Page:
Parisian society dressed to display itself, and even though France’s Cardinal Mazarin in 1644, tried to forbid the wearing of gold and silver in costume, an ordinance from the time notes nobody took any real notice of his prescription, especially not his niece Maria Mancini, who was also Louis XIV’s first love.
Her beauty was accentuated by a fine collection of pearl jewellery, which had many attributes among them innocence, purity and perfection as well as alluding to the birth of Venus from the sea.
Pearls, it seemed, went very well with lace.
Cavaliers and Musketeers serving the King looked entirely dashing in their otherwise plain clothes of superb fabric trimmed with lace. Dutch nobleman and musician Jacob Van Eyck (1590-1657) is recorded as having said in 1651 words to the effect…
…of many Arts, one surpasses all. For the maiden seated at her work flashes the smooth balls and thousand threads into the circle, … and from this, her amusement, makes as much profit as a man earns by the sweat of his brow, and no maiden ever complains, at even, of the length of the day. The issue is a fine web, which feeds the pride of the whole globe; which surrounds with its fine border cloaks and tuckers, and shows grandly round the throats and hands of Kings.
Over a period of 125 years until 1715 lace gradually became refined, elegant and more modern than ever before, led by the very young and dashing Louis XIV who was responsible for establishing the lace industry in France.
He brought Italian lace makers to France, and they formed the basis of early French designs, which evolved into a lighter, more decorative style known as point de France, which ironically threatened the Italian industry.
The people of Normandy’s taste for precision and perfection came together with superb craftsmanship as they achieved a quality of fragility and beauty with their lace.
The ladies of Normandy used the lace in superb curtains, which allowed sunlight to filter into the living areas of the house or in the elaborate coifs that were worn traditionally on Sundays and holidays.
In France and in England whole towns took on lace making. The Alençon lace technique takes 4 years of apprenticeship and about the same again to master it completely.
The method of production is extremely labour intensive. It takes up to 7 hours to produce one square centimetre of lace, but the method allows for extremely fine and sophisticated designs.
Today there are only a handful of full-time lace makers working at Alcenon in France.
Alcenon lace is a needlepoint lace characterized by delicate applique, intricate designs stitched on a gossamer fine linen base as fragile as a spider’s web.
So fragile is it that it is traditionally ironed with the tip of a lobster claw. It is almost priceless and one exquisite handkerchief can take up to 1200 hours of work.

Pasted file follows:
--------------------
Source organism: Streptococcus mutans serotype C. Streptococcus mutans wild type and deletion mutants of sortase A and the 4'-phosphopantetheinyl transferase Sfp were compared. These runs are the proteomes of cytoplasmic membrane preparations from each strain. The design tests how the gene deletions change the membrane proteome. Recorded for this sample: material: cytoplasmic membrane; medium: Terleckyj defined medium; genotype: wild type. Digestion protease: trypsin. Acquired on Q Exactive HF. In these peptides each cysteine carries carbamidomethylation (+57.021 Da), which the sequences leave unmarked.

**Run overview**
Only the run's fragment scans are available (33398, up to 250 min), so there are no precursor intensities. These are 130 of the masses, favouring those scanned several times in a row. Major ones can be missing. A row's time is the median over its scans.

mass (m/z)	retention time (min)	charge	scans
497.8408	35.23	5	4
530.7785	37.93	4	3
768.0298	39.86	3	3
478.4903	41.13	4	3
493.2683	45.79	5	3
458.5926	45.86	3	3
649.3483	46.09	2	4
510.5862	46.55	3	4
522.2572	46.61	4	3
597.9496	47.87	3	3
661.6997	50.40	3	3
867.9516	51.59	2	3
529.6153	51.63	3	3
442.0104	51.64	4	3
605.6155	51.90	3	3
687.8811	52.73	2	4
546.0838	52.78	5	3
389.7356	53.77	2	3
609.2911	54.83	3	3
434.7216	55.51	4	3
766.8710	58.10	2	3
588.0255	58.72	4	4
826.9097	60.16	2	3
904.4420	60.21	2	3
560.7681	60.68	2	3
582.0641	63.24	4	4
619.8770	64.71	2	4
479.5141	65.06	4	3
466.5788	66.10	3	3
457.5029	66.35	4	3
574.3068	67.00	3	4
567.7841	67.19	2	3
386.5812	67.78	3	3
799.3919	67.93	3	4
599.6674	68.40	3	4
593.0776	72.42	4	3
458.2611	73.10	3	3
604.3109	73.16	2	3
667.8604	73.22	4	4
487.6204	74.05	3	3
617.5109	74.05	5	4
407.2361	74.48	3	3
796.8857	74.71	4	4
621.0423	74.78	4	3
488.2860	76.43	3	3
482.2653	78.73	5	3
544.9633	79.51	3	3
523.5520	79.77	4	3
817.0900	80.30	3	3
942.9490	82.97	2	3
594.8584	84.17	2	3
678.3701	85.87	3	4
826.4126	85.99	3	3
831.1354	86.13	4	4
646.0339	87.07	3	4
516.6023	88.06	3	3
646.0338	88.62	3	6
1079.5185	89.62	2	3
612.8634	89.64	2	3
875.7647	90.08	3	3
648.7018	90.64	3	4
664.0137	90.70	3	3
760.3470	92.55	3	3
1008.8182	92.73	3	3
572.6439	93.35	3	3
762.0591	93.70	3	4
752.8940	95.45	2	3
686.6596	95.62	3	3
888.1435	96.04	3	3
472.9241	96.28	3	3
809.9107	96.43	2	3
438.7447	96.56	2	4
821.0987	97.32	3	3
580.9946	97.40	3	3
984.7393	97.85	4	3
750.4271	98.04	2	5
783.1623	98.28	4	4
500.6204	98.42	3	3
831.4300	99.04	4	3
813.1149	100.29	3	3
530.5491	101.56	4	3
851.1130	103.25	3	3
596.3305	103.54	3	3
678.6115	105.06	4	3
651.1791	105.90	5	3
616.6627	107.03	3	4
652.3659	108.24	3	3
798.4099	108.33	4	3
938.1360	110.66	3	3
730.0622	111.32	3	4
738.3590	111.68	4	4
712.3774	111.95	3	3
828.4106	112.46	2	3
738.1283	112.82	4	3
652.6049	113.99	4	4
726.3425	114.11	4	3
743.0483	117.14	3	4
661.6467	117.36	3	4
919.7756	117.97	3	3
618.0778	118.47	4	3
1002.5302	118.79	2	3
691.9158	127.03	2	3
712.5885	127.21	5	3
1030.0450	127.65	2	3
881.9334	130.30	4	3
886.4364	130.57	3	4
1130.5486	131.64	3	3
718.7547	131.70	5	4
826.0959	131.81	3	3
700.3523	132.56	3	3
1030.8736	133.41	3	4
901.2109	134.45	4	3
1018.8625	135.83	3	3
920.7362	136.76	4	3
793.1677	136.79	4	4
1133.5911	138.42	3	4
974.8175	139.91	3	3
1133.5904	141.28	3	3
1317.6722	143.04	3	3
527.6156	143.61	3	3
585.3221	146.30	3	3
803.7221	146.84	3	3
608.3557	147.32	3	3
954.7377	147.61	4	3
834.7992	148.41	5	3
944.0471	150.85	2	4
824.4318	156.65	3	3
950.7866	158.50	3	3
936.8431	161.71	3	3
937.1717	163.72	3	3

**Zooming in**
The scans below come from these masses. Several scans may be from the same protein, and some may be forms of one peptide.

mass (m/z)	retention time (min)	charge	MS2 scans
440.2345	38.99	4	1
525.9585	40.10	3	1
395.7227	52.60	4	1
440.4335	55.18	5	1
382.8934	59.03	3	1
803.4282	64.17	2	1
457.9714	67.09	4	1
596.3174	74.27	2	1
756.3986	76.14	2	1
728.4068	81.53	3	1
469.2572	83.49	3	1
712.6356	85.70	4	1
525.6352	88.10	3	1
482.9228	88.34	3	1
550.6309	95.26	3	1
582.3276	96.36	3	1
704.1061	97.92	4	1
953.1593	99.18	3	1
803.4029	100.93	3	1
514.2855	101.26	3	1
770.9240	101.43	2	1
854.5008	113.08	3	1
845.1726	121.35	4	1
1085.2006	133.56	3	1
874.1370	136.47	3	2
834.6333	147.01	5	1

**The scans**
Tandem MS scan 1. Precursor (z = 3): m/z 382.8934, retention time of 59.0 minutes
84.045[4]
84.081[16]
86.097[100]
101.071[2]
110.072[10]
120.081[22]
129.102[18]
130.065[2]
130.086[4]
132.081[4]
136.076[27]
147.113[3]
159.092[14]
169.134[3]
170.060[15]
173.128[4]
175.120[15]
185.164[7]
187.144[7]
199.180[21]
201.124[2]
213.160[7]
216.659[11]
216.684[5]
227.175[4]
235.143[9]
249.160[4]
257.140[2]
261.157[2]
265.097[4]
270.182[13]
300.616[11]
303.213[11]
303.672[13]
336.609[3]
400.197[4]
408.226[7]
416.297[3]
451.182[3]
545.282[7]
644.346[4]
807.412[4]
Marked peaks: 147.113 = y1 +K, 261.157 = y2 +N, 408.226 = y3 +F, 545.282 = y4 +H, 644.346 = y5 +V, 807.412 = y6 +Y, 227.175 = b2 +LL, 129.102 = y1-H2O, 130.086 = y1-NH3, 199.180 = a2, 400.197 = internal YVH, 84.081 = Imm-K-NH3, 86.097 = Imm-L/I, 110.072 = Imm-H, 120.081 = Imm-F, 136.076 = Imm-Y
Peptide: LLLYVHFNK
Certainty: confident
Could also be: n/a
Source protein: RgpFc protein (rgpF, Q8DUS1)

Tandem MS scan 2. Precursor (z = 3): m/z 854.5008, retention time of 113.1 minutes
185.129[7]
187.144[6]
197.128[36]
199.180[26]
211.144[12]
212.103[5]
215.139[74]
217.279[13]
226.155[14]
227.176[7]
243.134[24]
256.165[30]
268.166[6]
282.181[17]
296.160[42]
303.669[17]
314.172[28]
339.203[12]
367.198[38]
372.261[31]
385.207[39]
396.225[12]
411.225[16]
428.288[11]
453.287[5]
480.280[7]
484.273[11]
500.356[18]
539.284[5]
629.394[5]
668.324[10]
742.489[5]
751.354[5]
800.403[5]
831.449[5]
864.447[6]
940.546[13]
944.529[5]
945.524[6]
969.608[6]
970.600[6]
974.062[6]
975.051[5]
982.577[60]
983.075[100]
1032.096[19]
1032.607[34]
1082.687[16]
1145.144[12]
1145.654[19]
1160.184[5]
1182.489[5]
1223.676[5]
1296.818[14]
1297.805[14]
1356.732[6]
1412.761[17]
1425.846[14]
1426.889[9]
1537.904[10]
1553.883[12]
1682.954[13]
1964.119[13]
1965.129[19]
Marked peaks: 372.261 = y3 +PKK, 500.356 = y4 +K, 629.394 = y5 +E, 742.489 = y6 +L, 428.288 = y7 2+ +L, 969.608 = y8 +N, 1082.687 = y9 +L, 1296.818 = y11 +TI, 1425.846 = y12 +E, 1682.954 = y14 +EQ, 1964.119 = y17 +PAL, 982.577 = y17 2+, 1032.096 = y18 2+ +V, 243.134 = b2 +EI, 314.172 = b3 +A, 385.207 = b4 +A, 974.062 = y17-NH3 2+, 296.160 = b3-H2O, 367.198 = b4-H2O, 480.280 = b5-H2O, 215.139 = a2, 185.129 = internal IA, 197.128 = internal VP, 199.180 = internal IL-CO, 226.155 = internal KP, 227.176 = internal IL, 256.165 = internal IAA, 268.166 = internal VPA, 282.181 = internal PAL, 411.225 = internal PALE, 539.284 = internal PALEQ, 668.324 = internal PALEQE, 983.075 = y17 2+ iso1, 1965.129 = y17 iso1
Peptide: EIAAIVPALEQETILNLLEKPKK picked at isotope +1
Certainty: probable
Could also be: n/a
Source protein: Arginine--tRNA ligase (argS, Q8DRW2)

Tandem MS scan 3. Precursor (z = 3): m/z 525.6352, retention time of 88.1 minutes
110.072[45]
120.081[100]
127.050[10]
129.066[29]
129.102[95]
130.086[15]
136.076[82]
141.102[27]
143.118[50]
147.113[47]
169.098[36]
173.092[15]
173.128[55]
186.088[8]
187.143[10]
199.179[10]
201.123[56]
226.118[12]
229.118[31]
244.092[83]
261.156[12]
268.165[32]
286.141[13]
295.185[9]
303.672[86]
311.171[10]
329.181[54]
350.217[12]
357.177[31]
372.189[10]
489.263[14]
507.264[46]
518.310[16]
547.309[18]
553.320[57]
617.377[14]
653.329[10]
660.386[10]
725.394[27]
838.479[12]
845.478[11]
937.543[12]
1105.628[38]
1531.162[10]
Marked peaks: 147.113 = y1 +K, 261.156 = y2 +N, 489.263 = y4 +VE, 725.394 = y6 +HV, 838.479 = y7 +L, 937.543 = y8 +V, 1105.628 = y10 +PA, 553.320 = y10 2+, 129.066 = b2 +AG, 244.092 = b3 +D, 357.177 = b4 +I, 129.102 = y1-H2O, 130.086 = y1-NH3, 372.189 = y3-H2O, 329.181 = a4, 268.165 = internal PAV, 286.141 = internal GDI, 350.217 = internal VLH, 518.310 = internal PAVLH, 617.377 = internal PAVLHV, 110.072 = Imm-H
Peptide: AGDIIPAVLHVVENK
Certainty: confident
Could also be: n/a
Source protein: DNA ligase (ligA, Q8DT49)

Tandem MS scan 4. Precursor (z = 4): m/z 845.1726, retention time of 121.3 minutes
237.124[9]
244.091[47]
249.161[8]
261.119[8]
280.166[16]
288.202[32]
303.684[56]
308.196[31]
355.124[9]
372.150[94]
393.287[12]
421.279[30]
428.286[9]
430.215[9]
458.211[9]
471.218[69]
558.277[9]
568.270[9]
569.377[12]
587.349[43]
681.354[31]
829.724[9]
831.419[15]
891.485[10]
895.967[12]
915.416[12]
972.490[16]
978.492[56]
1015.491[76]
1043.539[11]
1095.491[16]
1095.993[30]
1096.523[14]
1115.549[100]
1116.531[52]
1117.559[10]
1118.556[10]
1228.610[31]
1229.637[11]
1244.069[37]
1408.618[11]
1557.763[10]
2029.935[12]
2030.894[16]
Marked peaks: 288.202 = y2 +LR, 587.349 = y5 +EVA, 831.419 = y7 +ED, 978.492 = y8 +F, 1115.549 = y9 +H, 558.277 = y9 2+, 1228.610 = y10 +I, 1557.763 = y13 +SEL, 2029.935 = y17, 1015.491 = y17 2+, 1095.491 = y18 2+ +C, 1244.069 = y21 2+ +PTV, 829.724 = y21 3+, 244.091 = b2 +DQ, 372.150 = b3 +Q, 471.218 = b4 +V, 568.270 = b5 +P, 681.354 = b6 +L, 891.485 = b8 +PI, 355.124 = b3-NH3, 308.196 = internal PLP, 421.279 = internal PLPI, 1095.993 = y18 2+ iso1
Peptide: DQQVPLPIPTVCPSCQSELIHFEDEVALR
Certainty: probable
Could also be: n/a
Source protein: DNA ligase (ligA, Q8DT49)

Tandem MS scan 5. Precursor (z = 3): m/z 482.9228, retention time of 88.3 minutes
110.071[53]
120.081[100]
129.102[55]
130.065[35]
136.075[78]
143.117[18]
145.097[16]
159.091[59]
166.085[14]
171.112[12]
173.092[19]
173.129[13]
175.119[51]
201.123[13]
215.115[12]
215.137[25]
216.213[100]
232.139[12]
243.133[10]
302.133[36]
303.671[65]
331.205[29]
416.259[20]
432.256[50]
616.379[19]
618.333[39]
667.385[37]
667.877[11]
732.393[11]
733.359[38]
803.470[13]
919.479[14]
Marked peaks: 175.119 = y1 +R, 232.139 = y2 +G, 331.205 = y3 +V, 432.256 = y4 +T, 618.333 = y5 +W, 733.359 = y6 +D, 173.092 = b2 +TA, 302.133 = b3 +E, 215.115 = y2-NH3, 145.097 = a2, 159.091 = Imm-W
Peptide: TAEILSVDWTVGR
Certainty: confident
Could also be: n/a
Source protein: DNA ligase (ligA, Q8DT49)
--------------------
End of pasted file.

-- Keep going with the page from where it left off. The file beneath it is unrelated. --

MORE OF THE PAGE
The Georgians in England also used acres of lace and tulle to trim their fashionable attire and to decorate their homes.
They had plenty of stamina for entertainment and enjoyed fine food and wines and cutlery was displayed face down originally to avoid catching in lace cuffs.
Honiton lace is a very fine hand made bobbin lace named for the town in East Devon in England where it was made for 400 years.
There is virtually no Honiton Lace made commercially now: it would be far too expensive to produce it because of the time involved. However many thousands of people all over the world make lace today as a hobby.
Bayeux lace (bobbin lace) the specialty of Bayeux in Normandy today employs a handful of lace makers as opposed to 5,000 in the middle of the 19th century before machinery began making yards of ‘lace’ fabric and it became available to a wider population.
The commercial manufacturers maintained reasonable standards for a while but then as more and more people wanted to drape their houses with it they rushed to fill demand and designs often became debased with quality suffering and it deteriorated to a point that no one really wanted it any more.
American society women recycled a great deal of antique lace for use in fashion during the nineteenth century.
They were interested and fascinated by its artistry, complexity of construction and in the historical and cultural contexts in which it was made and used. Particularly prized were pieces associated with a royal provenance, and to extent some histories were invented for the profit of textile dealers.
As it re-emerges once more to be worn by celebrities in society it is unlikely that it will ever again reach the graphic dimensions it once did when it was the product of an industry providing a living to thousands and thousands of workers, when it boosted the revenue and economies of many nations.
In the 1966 movie How To Steal A Million Nicole Bonnet, aka Audrey Hepburn started the ball rolling again when she wore a simply superb black French Chantilly lace dress with matching black lace silk stockings and a black lace mask entirely covering the upper half of her face.
She was meeting Simon Dermott aka Peter O’Toole in the bar of the Hotel Ritz at Paris.
He was completely bowled over by how beautiful and mysterious she looks in what surely must be the most stunning of all the costumes Hubert Givenchy ever made for this fabulous star.
It’s a triumph of couture design that just about every girl in the world would kill to own, and every man would want to see his woman dressed in.
Chantilly lace, made in the city of Chantilly in France, is known for its fine ground pattern that has abundant detail and is usually made of silk.
There is now a great repository of knowledge about Lace and the skill required to make it to draw upon for all those interested in its social and cultural evolution.
By and large however it remains unknown and at the heart and essence of the mystery of lace, which in its original form displays great virtuosity.
Carolyn McDowall, The Culture Concept Circle, 2013-14